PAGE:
In particular, normalization of electromyographic signals is necessary to accurately compare quantitative electromyographic values among subjects, muscles, upper-limb motions, and scientific studies.
      • Kelly B.
      • Kirkendall D.T.
      • Levy A.S.
      • Speer K.P.
      Current research on muscle activity about the shoulder.
      Normalization involves the conversion of absolute electromyographic signals to relative values based on electric activity produced during a reference movement, most commonly an isometric maximal voluntary contraction (MVC; expressed as %MVC).
      • Moseley Jr, J.B.
      • Jobe F.W.
      • Pink M.
      • Perry J.
      • Tibone J.
      EMG analysis of the scapular muscles during a shoulder rehabilitation program.
      ,
      • Kelly B.
      • Kirkendall D.T.
      • Levy A.S.
      • Speer K.P.
      Current research on muscle activity about the shoulder.
      Clinically, motions that evoke higher electromyographic activities (%MVC) have been interpreted to be more challenging to a muscle.
      • Moseley Jr, J.B.
      • Jobe F.W.
      • Pink M.
      • Perry J.
      • Tibone J.
      EMG analysis of the scapular muscles during a shoulder rehabilitation program.
      ,
      • Townsend H.
      • Jobe F.W.
      • Pink M.
      • Perry J.
      Electromyographic analysis of the glenohumeral muscles during a baseball rehabilitation program.
      ,
      • McCann P.D.
      • Wootten M.E.
      • Kadaba M.P.
      • Bigliani L.U.
      A kinematic and electromyographic study of shoulder rehabilitation exercises.
      ,
      • Jobe F.W.
      • Moynes D.R.
      • Tibone J.E.
      • Perry J.
      An EMG analysis of the shoulder in pitching. A second report.
      Many researchers
      • Townsend H.
      • Jobe F.W.
      • Pink M.
      • Perry J.
      Electromyographic analysis of the glenohumeral muscles during a baseball rehabilitation program.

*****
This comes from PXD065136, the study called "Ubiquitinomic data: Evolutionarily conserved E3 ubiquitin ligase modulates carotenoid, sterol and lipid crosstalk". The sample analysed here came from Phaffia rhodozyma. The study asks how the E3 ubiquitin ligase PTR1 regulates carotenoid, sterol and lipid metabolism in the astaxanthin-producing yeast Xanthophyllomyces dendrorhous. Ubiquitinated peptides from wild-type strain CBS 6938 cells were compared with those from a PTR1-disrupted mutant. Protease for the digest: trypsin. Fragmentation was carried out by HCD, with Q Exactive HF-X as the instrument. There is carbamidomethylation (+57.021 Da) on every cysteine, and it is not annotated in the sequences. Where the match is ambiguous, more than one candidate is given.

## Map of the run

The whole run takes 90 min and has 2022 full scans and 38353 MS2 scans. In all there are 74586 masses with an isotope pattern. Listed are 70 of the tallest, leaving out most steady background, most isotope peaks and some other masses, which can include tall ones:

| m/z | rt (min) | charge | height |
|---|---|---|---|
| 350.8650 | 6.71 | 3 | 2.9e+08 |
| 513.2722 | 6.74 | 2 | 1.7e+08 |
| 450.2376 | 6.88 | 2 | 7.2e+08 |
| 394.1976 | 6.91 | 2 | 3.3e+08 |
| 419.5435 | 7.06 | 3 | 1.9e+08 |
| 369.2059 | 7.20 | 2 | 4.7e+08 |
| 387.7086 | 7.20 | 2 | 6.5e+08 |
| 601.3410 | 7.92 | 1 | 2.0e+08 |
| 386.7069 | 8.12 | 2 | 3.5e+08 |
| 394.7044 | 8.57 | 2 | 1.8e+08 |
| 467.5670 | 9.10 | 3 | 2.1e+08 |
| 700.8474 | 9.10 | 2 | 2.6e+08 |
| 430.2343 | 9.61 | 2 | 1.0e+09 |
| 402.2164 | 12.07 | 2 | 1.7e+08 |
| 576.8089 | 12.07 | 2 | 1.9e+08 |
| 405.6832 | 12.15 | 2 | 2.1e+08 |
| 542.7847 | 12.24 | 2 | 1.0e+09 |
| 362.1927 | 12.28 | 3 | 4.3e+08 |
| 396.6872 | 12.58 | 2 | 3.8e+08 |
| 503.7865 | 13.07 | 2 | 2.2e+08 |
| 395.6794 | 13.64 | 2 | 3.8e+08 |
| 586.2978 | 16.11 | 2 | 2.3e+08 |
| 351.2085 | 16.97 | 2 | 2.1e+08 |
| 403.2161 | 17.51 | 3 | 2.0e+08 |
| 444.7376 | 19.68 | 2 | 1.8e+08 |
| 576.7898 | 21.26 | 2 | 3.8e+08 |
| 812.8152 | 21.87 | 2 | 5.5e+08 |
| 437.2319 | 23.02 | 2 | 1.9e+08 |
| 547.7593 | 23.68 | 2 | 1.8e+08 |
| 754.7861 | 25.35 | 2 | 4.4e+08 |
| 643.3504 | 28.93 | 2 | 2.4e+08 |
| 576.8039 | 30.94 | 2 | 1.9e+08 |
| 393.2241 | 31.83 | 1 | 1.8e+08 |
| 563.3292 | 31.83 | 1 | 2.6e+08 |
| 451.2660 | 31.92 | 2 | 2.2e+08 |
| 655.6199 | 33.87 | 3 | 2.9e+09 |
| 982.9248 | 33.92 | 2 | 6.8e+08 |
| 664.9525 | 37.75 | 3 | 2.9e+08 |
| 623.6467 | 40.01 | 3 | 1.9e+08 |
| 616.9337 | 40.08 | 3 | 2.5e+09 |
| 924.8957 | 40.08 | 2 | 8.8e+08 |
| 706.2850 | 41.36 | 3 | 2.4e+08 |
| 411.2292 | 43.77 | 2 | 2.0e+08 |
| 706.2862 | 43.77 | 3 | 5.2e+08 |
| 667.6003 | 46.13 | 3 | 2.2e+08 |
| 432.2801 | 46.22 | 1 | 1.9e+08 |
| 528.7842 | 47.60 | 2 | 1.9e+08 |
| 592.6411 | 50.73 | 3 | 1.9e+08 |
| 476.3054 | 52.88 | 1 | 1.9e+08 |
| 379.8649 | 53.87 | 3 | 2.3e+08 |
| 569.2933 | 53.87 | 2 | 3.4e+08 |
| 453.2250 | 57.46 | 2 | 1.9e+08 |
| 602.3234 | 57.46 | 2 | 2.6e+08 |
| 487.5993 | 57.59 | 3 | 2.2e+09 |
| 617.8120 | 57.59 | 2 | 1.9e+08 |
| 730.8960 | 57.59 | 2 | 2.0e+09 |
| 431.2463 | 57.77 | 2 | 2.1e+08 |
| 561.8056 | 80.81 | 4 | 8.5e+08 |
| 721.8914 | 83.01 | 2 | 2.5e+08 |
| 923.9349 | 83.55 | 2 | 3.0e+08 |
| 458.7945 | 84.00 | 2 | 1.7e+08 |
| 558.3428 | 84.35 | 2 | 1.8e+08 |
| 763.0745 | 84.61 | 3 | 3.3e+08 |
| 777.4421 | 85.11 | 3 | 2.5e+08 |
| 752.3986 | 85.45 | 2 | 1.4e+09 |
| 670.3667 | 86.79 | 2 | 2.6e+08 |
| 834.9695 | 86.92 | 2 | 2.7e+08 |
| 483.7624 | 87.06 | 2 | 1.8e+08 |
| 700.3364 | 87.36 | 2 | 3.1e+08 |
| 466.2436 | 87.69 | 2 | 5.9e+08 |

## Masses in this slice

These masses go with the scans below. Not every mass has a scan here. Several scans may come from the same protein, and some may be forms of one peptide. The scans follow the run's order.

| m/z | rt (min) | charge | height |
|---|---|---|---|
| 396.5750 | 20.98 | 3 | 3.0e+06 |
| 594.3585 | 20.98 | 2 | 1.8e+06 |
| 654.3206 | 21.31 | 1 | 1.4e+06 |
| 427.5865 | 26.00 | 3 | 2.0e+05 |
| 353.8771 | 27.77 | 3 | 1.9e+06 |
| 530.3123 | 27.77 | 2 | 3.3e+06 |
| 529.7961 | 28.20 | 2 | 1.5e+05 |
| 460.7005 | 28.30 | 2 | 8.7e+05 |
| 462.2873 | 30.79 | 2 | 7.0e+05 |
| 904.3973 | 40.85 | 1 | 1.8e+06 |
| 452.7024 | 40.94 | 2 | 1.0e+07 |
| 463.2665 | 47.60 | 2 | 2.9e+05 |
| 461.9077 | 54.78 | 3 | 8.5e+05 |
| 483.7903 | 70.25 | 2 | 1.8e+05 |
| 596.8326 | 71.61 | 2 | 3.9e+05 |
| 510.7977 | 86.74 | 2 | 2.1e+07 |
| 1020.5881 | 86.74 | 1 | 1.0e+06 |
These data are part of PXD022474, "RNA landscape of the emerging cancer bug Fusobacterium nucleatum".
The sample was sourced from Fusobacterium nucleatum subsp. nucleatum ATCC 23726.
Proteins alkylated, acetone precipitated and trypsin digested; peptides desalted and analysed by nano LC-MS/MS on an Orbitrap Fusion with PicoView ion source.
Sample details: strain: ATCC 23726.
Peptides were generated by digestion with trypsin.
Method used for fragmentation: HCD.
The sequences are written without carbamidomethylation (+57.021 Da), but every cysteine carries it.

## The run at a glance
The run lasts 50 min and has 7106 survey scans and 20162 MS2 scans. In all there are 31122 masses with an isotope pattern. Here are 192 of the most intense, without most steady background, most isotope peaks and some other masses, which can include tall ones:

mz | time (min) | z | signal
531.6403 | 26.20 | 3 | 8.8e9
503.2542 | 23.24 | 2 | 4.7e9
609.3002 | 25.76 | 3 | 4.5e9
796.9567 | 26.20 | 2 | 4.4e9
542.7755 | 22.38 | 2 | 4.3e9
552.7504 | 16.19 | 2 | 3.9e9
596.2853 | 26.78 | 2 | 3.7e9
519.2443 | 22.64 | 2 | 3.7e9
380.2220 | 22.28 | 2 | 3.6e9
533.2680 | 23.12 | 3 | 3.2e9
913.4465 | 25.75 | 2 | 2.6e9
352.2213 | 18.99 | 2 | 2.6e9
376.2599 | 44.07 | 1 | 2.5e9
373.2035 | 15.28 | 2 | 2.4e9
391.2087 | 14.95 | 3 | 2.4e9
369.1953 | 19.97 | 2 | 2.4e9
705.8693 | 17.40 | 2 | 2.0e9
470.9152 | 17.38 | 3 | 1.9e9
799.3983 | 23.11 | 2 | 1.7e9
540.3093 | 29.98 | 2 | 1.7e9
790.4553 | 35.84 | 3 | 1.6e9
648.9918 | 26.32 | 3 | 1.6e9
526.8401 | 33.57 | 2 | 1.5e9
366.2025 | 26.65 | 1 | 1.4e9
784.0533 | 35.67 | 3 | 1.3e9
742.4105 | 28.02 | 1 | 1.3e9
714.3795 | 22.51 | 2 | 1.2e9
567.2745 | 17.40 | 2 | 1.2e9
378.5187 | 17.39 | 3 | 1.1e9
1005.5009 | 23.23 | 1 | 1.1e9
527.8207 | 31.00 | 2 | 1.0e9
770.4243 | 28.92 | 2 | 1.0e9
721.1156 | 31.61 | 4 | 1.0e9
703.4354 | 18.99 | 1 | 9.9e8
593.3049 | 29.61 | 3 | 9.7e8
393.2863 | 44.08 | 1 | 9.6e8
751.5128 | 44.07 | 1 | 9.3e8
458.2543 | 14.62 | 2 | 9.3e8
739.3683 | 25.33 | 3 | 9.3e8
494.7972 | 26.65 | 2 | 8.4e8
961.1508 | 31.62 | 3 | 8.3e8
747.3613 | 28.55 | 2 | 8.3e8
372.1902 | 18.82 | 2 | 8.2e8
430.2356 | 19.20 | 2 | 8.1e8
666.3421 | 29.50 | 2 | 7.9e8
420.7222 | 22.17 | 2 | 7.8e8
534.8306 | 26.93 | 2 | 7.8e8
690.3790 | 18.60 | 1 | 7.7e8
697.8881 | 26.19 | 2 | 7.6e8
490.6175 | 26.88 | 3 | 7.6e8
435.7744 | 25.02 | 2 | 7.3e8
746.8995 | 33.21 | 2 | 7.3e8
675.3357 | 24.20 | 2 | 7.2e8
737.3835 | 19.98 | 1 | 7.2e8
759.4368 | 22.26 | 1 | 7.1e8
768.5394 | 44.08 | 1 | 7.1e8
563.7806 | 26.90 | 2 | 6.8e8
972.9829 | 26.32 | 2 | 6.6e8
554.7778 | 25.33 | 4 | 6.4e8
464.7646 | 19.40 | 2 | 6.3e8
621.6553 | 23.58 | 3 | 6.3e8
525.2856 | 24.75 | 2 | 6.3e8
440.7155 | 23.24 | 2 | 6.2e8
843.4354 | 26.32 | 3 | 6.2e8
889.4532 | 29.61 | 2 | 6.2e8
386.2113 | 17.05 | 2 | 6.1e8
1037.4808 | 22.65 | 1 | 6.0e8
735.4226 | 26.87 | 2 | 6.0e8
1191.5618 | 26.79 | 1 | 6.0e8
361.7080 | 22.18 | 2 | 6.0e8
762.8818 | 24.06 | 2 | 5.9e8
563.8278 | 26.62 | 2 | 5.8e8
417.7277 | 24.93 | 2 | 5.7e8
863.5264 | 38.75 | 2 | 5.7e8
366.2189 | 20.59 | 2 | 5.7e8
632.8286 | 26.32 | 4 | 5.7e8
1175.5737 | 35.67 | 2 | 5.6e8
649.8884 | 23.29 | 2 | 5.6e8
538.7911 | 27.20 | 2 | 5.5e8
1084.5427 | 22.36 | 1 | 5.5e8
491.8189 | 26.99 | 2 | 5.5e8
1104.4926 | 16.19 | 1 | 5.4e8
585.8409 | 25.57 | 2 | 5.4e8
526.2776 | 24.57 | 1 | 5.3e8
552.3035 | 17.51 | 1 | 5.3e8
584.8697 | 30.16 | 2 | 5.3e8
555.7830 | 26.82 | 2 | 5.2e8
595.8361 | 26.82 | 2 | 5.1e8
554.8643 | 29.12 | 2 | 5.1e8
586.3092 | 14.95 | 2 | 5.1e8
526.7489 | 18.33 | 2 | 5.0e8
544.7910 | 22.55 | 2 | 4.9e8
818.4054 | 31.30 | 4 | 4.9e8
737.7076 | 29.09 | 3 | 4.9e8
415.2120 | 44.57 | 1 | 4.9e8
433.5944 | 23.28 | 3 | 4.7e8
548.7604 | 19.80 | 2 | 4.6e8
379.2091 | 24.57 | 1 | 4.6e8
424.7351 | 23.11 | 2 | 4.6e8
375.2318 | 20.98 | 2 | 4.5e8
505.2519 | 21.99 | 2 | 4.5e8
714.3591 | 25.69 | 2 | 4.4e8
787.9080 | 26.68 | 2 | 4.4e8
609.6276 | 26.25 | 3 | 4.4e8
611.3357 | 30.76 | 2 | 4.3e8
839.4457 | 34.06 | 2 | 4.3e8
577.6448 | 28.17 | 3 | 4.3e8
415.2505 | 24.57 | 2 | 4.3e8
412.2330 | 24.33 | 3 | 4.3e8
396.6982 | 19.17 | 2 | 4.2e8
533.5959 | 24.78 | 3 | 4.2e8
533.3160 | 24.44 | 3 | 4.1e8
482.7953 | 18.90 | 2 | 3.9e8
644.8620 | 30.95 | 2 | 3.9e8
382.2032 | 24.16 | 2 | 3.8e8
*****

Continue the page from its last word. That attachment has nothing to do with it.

,
      • McCann P.D.
      • Wootten M.E.
      • Kadaba M.P.
      • Bigliani L.U.
      A kinematic and electromyographic study of shoulder rehabilitation exercises.
      ,
      • Jobe F.W.
      • Moynes D.R.
      • Tibone J.E.
      • Perry J.
      An EMG analysis of the shoulder in pitching. A second report.
      have even proposed criteria that describe electromyographic activity as being low (0%–20% MVC), moderate (21%–40% MVC), high (41%–60% MVC), and very high (>60% MVC) and have derived activity and exercise recommendations based on this scale. Given the current manner in which clinicians may interpret electromyographic data, it is important to ensure that the reference muscle contraction used for normalization actually produces the greatest electromyographic activity for that muscle. If the normalization procedure is flawed, erroneous clinical conclusions may be made.
      The role of scapular control in shoulder function remains an active area of kinesiologic research.
      • Kibler W.
      The role of the scapula in athletic shoulder function.
      Although the rhomboid muscles are accessible via fine-wire electromyography,
      ,
      • De Freitas V.
      • Vitti M.
      • Furlani J.
      Electromyographic study of levator scapulae and rhomboideus major muscles in movements of the shoulder and arm.
      review of the literature reveals that 3 different manual muscle tests (MMTs) have been proposed for the rhomboid muscles, with no direct comparisons between the tests in their ability to generate rhomboid muscle electromyographic activity.
      • De Freitas V.
      • Vitti M.
      • Furlani J.
      Electromyographic study of levator scapulae and rhomboideus major muscles in movements of the shoulder and arm.
      ,
      • Kendall F.
      • McCreary E.
      • Provance P.
      ,
      • Hislop H.
      • Montgomery J.
      In addition, the few kinesiologic studies that have included the rhomboid muscles did not specify which, if any, of the 3 rhomboid MMTs were used in the normalization process.
      • Moseley Jr, J.B.
      • Jobe F.W.
      • Pink M.
      • Perry J.
      • Tibone J.
      EMG analysis of the scapular muscles during a shoulder rehabilitation program.
      ,
      • De Freitas V.
      • Vitti M.
      • Furlani J.
      Electromyographic study of levator scapulae and rhomboideus major muscles in movements of the shoulder and arm.